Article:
The place to start is Iran. The diplomatic option is exhausted. No one expected the mere possibility of economic sanctions to cause Iran to halt its program to build nuclear weapons. And it hasn't. Now Bush must brook no dissent in pursuing stern sanctions. Russian and Chinese leaders have personally assured him they would back sanctions if Iran refused (as it has) to stop uranium enrichment. The president must hold them to their word, warning that their relations with America will be jeopardized if they balk. It's also time to make clear to Iran that the military option is indeed an option. In short, Bush should not wait for Iran's unlikely compliance, allowing the United States to look ineffectual, if not indeed a patsy. A senior administration official told the New York Times, in explaining the State Department's pathetic response to Iran's rebuff, "The game is about appearing to be reasonable." Bush needs to explain to his own subordinates that this is not a game and that the point is to prevent a nuclear Iran, not to "appear reasonable" to the Europeans.
As for Iraq, the initial success in pacifying Baghdad is instructive. American troops should not be spectators in Iraq. When they play an active, forceful role, as they are doing in Baghdad, in partnership with the Iraqi troops they've trained, good things happen, and sooner than they would otherwise, if ever. Forget the supposedly provocative "footprint" created by American soldiers. If some Iraqis see them as occupiers, so be it. Americans must be fully engaged to become victors. Bush, wisely or not, is unlikely to increase overall troop levels in Iraq. But withdrawing troops this year would be a strategic mistake. It wouldn't satisfy critics of the war anyway. And it wouldn't improve Republican prospects this fall. It would weaken the war effort.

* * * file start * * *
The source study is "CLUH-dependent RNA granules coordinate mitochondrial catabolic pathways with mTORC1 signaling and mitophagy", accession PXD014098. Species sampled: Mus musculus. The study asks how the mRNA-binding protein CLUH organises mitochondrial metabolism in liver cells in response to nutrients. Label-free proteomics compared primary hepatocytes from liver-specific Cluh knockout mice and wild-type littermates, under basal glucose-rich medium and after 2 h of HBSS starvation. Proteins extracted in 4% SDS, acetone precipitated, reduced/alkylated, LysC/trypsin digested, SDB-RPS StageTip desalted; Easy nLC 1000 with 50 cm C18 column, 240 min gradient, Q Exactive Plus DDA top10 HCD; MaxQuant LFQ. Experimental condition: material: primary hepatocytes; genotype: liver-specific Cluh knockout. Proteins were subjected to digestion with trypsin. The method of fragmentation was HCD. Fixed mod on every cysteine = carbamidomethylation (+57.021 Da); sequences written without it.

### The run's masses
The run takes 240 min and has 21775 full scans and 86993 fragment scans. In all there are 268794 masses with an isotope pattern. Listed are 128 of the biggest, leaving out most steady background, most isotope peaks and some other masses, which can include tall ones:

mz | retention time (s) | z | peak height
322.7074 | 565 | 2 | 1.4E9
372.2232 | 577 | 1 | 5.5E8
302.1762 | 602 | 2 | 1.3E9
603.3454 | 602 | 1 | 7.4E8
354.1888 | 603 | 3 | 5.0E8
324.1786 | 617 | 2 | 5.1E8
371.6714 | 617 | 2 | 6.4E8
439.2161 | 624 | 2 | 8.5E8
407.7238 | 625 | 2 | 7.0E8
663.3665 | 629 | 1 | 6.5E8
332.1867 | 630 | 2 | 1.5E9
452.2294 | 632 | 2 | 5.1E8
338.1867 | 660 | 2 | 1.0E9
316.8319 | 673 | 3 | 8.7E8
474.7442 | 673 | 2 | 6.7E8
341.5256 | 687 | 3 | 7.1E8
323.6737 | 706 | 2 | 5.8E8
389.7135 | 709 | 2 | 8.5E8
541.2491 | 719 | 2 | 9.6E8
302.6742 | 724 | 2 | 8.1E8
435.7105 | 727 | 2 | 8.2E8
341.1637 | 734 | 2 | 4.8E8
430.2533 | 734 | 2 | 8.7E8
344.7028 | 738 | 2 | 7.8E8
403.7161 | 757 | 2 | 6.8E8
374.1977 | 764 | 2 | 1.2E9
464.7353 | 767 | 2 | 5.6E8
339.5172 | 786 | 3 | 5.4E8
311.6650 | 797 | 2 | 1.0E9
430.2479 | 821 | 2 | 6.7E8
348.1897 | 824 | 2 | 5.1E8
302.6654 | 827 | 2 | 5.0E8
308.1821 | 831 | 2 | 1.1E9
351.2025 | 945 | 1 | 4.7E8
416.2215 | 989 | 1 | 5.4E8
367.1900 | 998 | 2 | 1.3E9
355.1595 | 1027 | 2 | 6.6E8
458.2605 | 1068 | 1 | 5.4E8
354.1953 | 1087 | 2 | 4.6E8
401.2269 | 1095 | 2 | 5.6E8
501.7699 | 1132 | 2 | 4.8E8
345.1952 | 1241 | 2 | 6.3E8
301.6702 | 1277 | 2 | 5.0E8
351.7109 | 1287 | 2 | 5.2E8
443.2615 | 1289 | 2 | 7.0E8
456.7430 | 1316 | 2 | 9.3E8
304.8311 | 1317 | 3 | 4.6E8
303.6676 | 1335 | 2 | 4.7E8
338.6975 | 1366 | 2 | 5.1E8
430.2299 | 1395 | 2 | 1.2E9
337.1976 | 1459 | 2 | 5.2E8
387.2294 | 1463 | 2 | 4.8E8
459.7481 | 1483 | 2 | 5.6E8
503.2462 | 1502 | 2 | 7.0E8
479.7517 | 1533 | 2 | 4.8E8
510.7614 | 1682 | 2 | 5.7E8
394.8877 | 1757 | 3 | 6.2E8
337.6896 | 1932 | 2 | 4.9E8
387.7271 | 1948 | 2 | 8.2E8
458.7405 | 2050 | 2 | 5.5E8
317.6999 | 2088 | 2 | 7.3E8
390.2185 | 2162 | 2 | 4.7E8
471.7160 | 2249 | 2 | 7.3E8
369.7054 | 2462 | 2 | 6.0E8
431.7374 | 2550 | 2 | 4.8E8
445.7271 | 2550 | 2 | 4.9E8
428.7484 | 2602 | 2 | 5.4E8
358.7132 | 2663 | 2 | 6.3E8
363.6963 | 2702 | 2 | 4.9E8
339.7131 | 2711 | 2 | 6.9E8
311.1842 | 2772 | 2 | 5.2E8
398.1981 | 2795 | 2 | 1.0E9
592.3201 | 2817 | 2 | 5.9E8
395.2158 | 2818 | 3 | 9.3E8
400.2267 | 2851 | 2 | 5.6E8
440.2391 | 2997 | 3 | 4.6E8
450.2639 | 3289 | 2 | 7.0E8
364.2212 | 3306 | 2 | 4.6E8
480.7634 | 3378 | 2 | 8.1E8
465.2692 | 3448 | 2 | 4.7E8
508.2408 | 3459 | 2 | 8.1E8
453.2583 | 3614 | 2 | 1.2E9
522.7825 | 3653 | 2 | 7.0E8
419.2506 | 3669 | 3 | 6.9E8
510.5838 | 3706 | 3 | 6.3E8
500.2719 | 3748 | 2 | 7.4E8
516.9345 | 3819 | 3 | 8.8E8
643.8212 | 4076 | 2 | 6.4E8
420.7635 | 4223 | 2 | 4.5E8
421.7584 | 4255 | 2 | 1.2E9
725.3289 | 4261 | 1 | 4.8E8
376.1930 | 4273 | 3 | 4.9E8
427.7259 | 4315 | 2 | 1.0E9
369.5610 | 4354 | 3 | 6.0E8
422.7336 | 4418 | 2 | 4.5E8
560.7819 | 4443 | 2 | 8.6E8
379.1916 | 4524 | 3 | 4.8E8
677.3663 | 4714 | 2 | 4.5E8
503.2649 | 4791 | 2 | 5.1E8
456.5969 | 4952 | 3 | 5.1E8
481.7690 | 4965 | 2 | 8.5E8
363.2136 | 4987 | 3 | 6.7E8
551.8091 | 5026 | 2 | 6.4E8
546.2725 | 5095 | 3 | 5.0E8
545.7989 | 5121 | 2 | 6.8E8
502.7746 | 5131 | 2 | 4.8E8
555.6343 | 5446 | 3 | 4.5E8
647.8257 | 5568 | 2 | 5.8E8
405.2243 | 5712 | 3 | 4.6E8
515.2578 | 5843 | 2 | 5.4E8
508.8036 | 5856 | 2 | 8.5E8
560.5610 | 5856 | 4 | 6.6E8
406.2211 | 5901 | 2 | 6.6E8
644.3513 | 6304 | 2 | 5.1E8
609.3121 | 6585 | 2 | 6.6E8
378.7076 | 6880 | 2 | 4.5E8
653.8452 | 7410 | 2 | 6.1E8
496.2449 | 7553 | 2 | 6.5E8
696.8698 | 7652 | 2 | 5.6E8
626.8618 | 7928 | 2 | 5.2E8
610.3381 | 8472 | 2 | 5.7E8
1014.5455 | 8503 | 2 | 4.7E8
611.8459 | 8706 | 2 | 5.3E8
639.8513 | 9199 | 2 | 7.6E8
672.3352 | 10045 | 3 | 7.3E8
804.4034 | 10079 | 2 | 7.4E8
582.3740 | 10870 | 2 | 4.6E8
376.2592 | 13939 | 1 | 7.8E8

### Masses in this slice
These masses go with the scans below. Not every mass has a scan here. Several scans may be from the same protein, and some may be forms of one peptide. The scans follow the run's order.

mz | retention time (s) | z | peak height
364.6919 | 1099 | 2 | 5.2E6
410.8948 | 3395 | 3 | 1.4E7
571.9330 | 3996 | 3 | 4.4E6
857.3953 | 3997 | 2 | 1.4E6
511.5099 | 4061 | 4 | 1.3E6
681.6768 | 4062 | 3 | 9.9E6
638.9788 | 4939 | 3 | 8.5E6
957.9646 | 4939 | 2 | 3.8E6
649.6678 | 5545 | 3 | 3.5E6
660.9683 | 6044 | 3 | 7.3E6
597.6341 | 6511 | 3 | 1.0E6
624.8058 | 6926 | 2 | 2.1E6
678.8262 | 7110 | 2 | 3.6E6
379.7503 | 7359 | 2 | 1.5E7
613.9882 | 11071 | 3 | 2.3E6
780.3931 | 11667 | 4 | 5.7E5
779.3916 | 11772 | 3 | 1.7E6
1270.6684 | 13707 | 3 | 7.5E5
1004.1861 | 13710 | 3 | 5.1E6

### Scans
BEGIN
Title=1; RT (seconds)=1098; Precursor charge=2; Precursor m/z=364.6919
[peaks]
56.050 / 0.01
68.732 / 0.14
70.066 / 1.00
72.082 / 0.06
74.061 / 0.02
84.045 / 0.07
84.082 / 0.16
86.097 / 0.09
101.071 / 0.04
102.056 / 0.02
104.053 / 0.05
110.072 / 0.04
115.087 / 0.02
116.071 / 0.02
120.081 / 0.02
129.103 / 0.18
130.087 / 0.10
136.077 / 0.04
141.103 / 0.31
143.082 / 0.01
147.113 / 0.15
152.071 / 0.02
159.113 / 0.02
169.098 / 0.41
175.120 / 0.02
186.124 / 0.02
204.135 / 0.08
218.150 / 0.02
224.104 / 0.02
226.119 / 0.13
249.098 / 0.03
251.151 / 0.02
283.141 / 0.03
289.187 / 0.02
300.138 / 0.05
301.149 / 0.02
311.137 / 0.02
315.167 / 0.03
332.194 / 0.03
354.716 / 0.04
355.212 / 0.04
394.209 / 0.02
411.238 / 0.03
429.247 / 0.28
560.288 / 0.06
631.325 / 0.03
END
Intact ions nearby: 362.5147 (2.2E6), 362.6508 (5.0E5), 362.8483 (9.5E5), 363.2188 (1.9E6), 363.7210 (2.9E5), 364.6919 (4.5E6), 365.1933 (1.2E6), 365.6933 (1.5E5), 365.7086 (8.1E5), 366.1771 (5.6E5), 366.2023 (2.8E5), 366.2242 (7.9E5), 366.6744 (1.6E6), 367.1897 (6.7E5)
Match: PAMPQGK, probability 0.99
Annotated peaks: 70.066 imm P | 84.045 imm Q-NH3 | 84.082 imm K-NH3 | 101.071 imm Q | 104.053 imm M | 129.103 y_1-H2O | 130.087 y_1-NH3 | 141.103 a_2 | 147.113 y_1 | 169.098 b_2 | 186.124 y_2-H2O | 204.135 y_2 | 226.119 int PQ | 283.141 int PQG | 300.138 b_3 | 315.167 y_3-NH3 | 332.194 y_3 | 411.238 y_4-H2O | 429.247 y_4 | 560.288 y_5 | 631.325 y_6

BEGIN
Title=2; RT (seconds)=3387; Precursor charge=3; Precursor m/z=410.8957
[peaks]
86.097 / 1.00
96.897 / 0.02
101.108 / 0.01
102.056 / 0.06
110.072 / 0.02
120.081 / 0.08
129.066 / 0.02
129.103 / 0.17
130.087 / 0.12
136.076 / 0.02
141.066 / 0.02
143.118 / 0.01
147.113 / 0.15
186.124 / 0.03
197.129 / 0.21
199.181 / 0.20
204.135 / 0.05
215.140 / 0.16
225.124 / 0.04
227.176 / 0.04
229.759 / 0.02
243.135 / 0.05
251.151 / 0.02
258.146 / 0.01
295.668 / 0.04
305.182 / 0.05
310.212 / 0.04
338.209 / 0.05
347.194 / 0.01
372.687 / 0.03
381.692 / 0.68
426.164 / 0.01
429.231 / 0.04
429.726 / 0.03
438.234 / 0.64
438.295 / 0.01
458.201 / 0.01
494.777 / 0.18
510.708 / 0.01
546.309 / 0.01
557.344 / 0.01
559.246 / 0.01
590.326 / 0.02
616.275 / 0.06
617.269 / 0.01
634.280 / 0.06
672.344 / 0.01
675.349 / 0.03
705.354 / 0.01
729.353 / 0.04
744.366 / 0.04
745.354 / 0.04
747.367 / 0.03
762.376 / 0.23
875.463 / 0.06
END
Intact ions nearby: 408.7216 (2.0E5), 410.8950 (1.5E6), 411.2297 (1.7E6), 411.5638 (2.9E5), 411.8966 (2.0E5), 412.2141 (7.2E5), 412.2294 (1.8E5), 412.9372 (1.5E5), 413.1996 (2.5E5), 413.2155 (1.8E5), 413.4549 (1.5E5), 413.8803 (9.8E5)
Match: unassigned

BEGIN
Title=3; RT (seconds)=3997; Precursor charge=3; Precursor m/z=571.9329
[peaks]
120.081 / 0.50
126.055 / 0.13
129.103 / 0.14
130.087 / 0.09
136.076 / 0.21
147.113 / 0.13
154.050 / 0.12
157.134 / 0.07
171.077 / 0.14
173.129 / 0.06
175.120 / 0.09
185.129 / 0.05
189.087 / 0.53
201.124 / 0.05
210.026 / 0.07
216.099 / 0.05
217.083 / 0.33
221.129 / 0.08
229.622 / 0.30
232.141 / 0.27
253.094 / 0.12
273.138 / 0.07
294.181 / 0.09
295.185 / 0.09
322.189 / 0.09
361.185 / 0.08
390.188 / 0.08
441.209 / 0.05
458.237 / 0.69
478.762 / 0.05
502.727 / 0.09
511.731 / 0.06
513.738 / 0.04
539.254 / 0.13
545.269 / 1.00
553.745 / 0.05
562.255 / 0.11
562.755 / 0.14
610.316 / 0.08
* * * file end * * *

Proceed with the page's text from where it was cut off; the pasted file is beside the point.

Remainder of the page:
A major problem for Bush and Republicans in the midterm election is turnout. Republicans have the most sophisticated turnout operation known to man. But it won't work if Republican voters, particularly conservatives, are angry at their leaders or indifferent. Bush has the support of only 74 percent of the Republicans in the CBS poll, 79 percent in Hotline. To stave off a Democratic triumph, a rise of 10 percentage points or so among Republicans is necessary.
The way to achieve it is hardly a secret. Besides national security, the issue that most energizes conservatives and Republicans is judges. Both the White House and congressional Republicans have let this issue fade while they quibble over whether the president has sent up enough nominees or Senate Republicans have acted expeditiously. Who cares? There are already enough nominees to the federal appeals courts alone to have confirmation fights for the rest of the year. Let's have them. It wouldn't be a bad idea, either, for the Republican House and Senate to agree on a death tax reduction and to send such a tax cut to the president, thereby revitalizing the tax issue, which distinguishes the two parties.
The message in the August bounce is not that Republicans are now sure of holding on to the House and Senate. They are not. The message, rather, is that they can save themselves. A lot depends on what Bush does. If he stands out as a fighter against terrorists and an uncompromising foe of a nuclear Iran, he will gain strength politically and will deserve to. But he and Republicans on Capitol Hill must act. Resting on nonexistent laurels will lead to catastrophe on November 7.
--Fred Barnes, for the Editors
"If we aren't prepared for conquest and occupation, we should pursue a policy of appeasement."
I vote conquest, skipping quickly through normal weapon, to big deadly demoralizaing ones.
The fewer remaining to pacify and occupy, the better.
Set the example we missed with Iraq.
Call it payback for 1979.